Once the stuff of science fiction, nanotechnology is now expected to be the next technological revolution, but despite millions of dollars of investment, we still have yet to see the brave new world of cheap energy, cell-specific drug delivery systems, and self-replicating nanobots that nanotechnology promises. Instead, nanotechnology seems to be in a holding pattern, perpetually stuck in the status of “emerging science,” “immature field,” and “new technology” for over three decades now. Why? Professor Mark Lemley and a number of others have suggested that the answer to this puzzling question is simple: nanotechnology differs from the all of the technologies that came before it. As the first major new technological field after the Bayh-Dole Act and other related changes, nanotechnology has experienced an unprecedented level of patenting on basic research by universities. Lemley and others argue that these “upstream” patents have created an anticommons that it is stunting nanotechnology development. This Article challenges Lemley’s anticommons story as far too simple, however. For many if not most aspects of nanotechnology development, patenting on university-based research is simply irrelevant. Instead, in nascent but complex fields like nanotechnology, technological and economic uncertainty, long development cycles, tacit knowledge, lack of funding, and even regulatory and safety issues are much more significant and rate limiting than patents are. In this way nanotechnology is not nearly as unique as Lemley suggests – nanotechnology’s developmental difficulties are the same, well-known difficulties that all science-based technologies face.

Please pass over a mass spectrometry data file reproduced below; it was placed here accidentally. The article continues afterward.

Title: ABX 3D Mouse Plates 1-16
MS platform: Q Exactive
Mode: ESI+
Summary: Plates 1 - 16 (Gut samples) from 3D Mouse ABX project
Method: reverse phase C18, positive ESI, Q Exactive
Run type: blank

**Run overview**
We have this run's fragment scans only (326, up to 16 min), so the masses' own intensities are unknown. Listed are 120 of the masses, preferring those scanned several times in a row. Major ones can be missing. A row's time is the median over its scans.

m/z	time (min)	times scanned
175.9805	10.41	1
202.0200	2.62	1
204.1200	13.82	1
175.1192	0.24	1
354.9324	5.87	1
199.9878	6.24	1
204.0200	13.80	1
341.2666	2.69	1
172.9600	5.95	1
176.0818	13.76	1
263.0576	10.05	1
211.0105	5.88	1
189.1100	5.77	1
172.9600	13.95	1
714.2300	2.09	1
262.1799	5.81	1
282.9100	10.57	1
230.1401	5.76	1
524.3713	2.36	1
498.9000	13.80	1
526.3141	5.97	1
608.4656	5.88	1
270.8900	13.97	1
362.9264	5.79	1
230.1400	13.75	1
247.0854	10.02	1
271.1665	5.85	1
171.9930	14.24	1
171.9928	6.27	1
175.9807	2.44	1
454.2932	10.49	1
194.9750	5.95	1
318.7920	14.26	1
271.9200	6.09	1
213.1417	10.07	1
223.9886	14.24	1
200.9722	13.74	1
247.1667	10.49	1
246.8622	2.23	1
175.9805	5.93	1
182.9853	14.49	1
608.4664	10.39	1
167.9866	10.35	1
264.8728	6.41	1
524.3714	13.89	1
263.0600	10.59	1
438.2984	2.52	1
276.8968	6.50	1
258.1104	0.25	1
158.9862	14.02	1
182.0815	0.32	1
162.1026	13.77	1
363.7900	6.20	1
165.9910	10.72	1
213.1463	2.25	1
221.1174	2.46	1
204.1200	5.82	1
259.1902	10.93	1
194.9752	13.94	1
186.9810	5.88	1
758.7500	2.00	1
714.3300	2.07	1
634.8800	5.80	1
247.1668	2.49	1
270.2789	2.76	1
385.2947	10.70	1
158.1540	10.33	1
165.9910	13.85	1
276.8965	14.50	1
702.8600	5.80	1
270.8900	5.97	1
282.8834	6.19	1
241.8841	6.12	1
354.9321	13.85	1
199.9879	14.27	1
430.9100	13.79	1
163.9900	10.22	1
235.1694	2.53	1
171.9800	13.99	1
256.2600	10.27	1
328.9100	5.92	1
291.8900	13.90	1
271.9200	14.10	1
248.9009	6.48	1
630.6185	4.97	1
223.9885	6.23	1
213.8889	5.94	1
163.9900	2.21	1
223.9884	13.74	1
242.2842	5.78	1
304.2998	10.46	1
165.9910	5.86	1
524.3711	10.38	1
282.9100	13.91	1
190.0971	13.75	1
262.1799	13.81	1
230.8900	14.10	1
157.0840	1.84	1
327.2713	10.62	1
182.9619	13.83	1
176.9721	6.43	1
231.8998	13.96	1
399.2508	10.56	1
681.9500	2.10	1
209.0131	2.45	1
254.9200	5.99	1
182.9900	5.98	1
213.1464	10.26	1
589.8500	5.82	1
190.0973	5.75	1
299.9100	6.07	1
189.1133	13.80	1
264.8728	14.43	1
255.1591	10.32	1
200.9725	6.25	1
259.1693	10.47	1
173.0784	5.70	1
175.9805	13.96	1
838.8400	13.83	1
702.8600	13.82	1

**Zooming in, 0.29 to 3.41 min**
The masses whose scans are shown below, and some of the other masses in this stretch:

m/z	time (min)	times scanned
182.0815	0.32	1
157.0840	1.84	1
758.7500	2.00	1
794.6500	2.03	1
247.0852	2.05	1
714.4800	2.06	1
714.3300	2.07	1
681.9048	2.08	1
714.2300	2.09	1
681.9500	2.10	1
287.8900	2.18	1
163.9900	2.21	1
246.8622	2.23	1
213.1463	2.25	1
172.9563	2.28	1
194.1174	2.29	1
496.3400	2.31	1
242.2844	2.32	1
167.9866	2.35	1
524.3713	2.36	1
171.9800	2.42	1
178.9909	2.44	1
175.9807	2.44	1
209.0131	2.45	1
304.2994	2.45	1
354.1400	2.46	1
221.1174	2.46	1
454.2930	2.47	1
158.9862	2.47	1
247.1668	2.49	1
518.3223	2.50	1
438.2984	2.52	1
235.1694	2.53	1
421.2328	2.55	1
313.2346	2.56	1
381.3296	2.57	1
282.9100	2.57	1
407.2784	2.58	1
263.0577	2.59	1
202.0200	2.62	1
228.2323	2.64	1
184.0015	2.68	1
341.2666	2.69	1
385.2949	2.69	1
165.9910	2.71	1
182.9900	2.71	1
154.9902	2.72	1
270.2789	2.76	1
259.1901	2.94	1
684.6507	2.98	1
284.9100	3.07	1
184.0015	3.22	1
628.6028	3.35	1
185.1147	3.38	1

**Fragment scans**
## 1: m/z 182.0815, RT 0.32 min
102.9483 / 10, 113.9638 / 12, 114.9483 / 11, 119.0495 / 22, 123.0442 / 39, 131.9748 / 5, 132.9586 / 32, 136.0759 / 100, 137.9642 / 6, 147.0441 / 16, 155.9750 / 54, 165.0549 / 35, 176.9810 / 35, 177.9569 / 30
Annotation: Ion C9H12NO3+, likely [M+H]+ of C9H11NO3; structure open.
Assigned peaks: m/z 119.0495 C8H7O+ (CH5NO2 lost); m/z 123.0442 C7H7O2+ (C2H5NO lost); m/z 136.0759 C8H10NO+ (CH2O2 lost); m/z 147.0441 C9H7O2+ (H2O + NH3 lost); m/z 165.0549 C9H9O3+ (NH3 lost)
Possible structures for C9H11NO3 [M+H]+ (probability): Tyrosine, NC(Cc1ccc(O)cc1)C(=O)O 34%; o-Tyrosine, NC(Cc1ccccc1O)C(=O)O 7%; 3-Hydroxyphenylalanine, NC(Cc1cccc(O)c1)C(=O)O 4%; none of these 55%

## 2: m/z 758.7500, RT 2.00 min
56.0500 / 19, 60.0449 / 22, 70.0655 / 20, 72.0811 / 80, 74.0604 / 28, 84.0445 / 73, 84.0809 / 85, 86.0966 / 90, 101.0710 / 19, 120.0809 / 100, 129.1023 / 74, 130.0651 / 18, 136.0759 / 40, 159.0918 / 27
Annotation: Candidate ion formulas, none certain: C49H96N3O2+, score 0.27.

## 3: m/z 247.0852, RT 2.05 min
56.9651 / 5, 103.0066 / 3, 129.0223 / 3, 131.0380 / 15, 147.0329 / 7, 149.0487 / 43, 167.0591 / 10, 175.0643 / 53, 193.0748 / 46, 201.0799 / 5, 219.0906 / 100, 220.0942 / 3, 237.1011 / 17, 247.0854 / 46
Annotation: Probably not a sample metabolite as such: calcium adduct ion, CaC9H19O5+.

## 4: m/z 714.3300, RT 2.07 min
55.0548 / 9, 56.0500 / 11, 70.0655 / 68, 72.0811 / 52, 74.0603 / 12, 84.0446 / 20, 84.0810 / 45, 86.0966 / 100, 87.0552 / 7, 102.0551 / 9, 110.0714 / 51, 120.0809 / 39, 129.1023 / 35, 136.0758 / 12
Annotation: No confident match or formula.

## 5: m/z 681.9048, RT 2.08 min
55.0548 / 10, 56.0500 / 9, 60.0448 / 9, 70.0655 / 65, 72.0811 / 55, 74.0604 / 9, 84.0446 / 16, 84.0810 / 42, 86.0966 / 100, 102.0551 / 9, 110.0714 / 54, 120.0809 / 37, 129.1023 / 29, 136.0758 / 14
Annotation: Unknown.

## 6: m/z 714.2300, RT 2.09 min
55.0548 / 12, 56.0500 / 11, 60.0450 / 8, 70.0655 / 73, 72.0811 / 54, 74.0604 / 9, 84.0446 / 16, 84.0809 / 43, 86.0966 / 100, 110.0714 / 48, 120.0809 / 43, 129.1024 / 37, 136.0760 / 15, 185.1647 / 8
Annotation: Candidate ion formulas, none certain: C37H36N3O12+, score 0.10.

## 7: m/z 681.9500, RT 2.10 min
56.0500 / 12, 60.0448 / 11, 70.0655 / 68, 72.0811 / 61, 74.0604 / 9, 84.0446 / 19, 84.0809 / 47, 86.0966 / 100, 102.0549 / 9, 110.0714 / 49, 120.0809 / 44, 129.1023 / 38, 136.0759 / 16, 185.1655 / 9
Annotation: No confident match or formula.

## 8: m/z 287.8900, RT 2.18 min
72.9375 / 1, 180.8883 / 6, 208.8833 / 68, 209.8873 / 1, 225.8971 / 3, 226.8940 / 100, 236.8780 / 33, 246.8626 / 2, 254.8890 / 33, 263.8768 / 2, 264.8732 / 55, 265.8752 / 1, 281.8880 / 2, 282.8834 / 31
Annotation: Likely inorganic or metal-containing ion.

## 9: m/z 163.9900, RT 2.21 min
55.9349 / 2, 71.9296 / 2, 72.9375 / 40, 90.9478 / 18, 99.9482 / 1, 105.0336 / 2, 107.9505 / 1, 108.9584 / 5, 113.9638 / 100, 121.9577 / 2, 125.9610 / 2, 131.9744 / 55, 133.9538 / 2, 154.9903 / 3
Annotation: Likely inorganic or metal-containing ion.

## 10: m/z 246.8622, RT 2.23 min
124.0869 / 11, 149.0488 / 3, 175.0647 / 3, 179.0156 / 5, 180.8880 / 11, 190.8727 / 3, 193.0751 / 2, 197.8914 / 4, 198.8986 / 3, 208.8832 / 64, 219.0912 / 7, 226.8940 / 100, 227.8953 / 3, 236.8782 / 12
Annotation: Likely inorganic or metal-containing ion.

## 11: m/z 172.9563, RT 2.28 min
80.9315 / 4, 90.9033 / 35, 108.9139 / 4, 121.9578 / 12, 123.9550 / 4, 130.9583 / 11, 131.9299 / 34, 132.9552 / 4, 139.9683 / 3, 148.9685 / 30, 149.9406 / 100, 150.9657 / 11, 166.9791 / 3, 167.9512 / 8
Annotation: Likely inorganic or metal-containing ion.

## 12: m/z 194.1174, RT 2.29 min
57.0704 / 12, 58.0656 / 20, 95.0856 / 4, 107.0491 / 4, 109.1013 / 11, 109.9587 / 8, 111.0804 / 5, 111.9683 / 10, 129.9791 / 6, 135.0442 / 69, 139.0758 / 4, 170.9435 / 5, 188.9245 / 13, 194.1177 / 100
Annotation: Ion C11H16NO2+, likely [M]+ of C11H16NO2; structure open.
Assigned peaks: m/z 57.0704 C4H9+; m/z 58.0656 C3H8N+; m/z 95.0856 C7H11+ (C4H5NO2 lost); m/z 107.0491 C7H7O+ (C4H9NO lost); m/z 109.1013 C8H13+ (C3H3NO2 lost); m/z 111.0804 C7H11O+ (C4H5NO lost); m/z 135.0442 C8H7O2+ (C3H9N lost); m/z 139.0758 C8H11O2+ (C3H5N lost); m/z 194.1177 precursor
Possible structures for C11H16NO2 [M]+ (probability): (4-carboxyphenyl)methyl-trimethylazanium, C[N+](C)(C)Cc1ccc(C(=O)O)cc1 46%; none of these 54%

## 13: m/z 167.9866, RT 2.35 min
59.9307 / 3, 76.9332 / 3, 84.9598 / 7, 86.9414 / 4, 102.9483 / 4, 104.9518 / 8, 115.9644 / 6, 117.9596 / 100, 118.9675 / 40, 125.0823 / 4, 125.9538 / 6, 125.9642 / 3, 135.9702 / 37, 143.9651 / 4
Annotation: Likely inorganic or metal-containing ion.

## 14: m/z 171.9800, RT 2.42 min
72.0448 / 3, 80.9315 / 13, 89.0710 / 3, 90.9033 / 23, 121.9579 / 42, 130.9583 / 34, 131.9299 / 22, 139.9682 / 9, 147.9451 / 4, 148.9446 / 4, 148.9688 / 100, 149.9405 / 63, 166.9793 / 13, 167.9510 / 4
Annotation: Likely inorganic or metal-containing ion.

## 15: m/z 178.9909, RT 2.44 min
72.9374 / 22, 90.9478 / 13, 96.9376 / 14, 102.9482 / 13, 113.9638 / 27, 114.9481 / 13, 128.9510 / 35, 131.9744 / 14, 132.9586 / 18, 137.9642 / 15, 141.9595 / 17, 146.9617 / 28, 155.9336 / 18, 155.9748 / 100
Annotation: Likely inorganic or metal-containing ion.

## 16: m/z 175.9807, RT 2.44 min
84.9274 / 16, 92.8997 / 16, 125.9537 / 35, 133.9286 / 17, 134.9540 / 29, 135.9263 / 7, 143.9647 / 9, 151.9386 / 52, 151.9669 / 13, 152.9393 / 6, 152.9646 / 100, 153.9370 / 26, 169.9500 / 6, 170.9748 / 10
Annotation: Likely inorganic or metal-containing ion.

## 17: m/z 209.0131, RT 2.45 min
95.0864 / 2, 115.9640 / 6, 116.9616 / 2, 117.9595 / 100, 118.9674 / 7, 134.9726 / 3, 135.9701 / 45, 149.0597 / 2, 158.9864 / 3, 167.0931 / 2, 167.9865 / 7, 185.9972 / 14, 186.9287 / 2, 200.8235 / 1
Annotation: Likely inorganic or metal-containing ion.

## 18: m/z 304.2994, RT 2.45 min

- intellectual property,
Available at: http://works.bepress.com/emilymichiko_morris/2/